'So much quicker': The major bank expecting the Official Cash Rate to rise

ASB senior economist Nick Tuffley says the bank is forecasting the OCR to rise in August 2022 - 12 months earlier than its previous forecast.
ASB senior economist Nick Tuffley says the bank is forecasting the OCR to rise in August 2022 - 12 months earlier than its previous forecast. Photo credit: File.

The Official Cash Rate could start to rise as early as next year, a leading bank economist says.

On Wednesday, the Reserve Bank will deliver its first Monetary Policy Statement (MPS) for 2021. It will review the Official Cash Rate (OCR), a tool used to keep inflation (a measure of how fast the cost of everyday goods and services rises), between 1 and 3 percent. A lower OCR encourages Kiwis to spend and borrow more to stimulate the economy. A higher OCR supports saving.  

Following a 75 basis point drop in March in response to the COVID-19 pandemic, the OCR has stayed at 0.25 percent for almost 12 months.

According to ASB's quarterly economic forecast released on Monday, the OCR could now start it's upward descent as soon as August 2022 - a year earlier than it forecast a few months' ago.

Heading further into 2021, ASB chief economist Nick Tuffley expects rises in construction activity to deliver a significant boost to the economy. Following the 14 percent jump in Gross Domestic Product (GDP) in the September 2020 quarter, GDP is forecast to finish the December 2021 quarter 0.7 percent up on the same time last year. 

Inflation is nearing 2 percent, supporting employment.  Unemployment (currently 4.69 percent) was previously expected to peak at around 6 percent. But now it's likely the peak has passed.

"The key difference between our outlook now compared to a few months' ago is it looks like inflation is getting up around the 2 percent mark and staying there later this year," Tuffley  explained.

"The RBNZ's traditional weapon of choice (the OCR) is likely to remain at 0.25 percent into next year before it gradually lifts back from its emergency setting."

By early 2024, the bank expects the OCR to level off at 1.25 percent. 

"We're just getting further along our recovery so much quicker and it means the need to keep putting the foot flat to the floor will gradually abate," Tuffley added.

This year, closed borders and weaker global growth are still likely to impact local economic performance, including exports. Availability of the COVID-19 vaccine - administered to the first group of Kiwi vaccinators on February 19 - has bolstered confidence, triggering a global sharemarket boom. But there are still risks around production delays and COVID-19 mutations reducing its effectiveness.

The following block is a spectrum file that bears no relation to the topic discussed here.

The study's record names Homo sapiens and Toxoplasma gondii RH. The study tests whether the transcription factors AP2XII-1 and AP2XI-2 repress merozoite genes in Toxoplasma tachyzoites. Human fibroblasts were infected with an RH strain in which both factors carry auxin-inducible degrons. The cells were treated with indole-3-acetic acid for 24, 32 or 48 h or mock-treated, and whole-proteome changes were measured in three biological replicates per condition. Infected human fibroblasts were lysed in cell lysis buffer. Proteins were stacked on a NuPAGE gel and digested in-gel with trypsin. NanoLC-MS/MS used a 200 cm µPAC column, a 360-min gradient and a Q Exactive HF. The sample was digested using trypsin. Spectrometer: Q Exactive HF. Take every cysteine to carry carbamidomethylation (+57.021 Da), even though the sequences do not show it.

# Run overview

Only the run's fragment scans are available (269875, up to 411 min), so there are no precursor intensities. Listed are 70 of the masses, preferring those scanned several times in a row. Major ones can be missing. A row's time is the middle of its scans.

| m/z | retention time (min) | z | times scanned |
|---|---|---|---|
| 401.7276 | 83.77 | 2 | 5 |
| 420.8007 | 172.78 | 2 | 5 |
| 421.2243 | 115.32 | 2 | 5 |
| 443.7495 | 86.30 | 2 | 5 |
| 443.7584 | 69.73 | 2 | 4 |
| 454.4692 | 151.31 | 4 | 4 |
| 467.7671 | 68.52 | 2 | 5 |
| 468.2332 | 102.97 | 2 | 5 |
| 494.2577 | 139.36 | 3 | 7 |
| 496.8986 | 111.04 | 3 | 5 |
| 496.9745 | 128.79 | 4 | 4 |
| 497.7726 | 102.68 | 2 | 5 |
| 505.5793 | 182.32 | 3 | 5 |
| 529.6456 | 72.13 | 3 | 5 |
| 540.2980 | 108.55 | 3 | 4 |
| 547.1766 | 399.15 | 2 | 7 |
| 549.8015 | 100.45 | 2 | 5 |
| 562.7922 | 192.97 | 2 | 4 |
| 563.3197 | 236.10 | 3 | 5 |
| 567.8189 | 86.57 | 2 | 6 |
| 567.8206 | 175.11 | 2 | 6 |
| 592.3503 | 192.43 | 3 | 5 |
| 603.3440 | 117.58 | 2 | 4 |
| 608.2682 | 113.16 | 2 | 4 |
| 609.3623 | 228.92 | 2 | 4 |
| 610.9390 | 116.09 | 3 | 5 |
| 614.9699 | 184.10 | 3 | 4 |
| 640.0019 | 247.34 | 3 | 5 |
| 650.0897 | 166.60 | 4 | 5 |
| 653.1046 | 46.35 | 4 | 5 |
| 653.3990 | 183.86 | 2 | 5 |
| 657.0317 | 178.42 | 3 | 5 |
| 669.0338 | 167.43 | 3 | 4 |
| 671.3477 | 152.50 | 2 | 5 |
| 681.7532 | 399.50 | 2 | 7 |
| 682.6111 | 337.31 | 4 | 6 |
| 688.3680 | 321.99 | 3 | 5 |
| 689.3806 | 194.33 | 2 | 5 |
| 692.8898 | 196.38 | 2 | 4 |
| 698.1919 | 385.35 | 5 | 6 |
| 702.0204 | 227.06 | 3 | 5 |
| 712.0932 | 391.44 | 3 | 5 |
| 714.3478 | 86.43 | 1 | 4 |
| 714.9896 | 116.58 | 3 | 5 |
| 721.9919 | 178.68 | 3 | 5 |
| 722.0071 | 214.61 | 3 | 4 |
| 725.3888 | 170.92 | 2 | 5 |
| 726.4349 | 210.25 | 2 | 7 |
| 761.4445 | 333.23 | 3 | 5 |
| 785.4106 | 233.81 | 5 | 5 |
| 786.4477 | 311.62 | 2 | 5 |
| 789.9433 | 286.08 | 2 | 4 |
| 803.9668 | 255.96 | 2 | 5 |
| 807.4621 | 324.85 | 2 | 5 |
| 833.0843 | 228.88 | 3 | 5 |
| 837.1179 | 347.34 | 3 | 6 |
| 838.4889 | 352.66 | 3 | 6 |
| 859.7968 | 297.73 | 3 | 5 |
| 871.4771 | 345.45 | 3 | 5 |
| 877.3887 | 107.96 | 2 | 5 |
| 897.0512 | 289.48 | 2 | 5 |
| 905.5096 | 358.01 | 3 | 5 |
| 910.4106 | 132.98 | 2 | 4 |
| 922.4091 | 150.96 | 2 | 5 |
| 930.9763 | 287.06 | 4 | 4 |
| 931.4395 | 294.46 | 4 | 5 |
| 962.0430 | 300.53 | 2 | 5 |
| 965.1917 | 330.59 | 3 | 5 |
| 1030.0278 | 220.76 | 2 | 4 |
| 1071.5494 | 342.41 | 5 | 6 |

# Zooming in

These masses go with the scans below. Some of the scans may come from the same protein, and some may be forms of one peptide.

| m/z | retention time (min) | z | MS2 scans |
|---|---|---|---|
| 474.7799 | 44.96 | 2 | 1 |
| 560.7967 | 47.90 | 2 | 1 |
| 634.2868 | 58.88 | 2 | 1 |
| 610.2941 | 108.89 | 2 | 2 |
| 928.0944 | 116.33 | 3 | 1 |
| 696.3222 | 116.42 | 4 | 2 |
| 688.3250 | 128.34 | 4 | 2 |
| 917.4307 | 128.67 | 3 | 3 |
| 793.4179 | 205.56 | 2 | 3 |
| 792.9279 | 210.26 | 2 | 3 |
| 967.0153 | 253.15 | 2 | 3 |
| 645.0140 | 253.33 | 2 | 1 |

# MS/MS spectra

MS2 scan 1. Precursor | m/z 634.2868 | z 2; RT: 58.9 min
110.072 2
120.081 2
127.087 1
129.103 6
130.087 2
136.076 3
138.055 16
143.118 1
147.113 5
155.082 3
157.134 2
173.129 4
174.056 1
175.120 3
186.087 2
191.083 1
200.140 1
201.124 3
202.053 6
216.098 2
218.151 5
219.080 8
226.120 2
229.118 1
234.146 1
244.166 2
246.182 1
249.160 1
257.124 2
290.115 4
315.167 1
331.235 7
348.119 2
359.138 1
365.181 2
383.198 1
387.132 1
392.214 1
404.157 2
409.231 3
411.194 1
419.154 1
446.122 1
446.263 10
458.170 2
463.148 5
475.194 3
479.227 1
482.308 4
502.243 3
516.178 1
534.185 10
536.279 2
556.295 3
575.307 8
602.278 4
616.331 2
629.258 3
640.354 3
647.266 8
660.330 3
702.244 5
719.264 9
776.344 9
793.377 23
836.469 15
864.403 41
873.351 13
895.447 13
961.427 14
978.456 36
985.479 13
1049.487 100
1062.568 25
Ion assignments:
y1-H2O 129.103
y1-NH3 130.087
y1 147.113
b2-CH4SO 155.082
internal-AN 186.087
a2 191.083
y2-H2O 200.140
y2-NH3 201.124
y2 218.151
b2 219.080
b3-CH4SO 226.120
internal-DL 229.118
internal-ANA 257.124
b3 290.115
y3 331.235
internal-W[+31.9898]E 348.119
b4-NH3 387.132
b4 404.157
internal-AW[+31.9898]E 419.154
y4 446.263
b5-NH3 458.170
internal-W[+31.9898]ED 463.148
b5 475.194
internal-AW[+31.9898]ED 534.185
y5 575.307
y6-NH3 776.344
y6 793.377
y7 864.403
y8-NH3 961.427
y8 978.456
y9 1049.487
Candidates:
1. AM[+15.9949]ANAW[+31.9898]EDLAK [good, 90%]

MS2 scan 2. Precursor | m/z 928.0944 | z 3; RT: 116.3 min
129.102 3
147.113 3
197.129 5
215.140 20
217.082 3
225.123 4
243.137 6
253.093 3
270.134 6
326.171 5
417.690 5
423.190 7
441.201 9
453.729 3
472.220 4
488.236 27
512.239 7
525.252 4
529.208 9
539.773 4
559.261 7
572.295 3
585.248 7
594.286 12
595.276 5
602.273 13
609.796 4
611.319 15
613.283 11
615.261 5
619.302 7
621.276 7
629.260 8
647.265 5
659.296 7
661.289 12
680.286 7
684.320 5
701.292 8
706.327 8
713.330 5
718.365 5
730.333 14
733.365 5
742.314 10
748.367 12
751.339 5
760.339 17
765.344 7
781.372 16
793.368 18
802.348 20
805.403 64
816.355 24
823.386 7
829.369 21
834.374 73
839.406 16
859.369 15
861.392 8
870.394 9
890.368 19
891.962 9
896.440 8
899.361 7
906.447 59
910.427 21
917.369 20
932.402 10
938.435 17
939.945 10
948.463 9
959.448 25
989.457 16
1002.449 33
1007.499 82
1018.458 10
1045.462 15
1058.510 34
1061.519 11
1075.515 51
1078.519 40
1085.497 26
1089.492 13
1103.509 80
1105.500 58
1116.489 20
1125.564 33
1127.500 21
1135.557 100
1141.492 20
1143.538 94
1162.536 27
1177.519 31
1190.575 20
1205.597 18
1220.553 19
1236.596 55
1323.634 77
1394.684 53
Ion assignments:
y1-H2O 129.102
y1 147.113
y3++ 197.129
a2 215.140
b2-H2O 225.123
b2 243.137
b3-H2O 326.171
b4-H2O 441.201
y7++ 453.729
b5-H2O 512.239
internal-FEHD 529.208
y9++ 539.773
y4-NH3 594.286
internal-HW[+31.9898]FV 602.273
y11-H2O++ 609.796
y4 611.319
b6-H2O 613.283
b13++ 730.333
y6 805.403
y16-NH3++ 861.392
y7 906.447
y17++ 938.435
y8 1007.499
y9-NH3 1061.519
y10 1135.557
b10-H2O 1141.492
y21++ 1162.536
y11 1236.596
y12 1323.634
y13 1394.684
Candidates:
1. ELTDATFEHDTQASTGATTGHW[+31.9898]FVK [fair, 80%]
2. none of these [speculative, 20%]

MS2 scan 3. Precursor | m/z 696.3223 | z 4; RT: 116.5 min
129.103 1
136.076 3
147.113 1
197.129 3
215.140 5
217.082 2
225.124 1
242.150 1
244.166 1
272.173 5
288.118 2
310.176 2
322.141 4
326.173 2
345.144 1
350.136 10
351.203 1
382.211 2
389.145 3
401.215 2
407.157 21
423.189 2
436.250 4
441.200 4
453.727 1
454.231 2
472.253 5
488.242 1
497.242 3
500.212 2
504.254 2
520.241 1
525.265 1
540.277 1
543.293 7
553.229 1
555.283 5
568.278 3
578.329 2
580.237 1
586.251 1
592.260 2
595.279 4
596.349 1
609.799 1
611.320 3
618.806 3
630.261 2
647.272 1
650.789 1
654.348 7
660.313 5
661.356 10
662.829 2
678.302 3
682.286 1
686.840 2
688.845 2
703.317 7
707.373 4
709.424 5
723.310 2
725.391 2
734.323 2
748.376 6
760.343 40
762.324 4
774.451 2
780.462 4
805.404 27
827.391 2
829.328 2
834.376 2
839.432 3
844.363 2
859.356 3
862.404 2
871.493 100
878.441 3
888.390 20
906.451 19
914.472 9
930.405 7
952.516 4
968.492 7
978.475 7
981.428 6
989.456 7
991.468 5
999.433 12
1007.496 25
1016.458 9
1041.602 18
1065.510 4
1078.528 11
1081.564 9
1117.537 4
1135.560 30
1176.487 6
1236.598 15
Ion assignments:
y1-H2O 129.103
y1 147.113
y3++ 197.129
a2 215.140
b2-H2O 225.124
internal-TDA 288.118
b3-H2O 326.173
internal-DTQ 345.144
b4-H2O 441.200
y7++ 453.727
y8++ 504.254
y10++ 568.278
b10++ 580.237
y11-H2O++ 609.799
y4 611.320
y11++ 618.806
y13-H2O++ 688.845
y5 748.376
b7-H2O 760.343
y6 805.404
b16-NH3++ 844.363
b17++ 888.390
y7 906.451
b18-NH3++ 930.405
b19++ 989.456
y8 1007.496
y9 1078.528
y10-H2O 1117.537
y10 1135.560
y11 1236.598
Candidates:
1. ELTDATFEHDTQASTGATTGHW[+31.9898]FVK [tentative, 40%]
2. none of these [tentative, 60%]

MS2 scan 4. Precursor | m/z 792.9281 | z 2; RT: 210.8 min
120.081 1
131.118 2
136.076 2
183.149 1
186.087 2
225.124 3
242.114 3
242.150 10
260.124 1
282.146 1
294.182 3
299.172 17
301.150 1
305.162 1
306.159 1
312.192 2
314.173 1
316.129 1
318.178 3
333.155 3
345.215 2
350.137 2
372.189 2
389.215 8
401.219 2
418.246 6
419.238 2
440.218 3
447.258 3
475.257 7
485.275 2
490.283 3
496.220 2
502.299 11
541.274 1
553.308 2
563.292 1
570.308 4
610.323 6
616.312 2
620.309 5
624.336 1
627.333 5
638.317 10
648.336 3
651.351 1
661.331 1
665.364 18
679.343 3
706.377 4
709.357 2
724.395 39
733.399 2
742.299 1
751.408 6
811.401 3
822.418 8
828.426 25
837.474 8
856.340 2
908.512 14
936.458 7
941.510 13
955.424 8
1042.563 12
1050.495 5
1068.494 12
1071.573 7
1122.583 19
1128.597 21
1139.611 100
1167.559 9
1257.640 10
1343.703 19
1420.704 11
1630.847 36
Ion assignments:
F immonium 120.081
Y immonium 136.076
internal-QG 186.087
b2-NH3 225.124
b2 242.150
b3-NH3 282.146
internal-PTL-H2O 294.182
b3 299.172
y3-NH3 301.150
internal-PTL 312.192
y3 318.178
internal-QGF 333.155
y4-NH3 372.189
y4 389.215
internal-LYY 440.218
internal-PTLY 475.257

"In our view, it will be some time during 2022 before the New Zealand and global economies properly enter 'recovery mode' and allow for above-average rates of GDP growth," Tuffley added.

Although ASB has seen slight increases to wholesale interest rates, in the short-term, Tuffley expects the Reserve Bank Large Scale Asset Purchase (LSAP) and Funding for Lending (FLP) programmes to keep interest rates low.

"At the moment, we're at or near the lows of retail interest rates...over time, interest rates -  particularly term interest rates - are expected to gradually start grinding a little bit higher," Tuffley added.

Kiwibank senior economist Jarrod Kerr and Infometrics senior economist Brad Olsen also expect the OCR to remain unchanged on Wednesday. 

Before increasing the OCR, the Reserve Bank is likely to wait for sustained rises in inflation, employment and business investment.

"The Kiwi economy has performed remarkably well, and there's plenty of monetary and fiscal stimulus driving growth and lifting confidence," Kerr said. 

"The RBNZ will remove the optionality around further rate cuts and revise their economic forecasts higher," Kerr added.

Infometrics currently expects the OCR to remain at 0.25 percent until 2024. 

"The Reserve Bank is expected to note the stronger performance of the labour market and higher-than-expected inflation, but also sound caution over the pathway ahead, and a desire to see a higher trend for inflation and employment before any moves to change interest rate settings occur," Olsen said.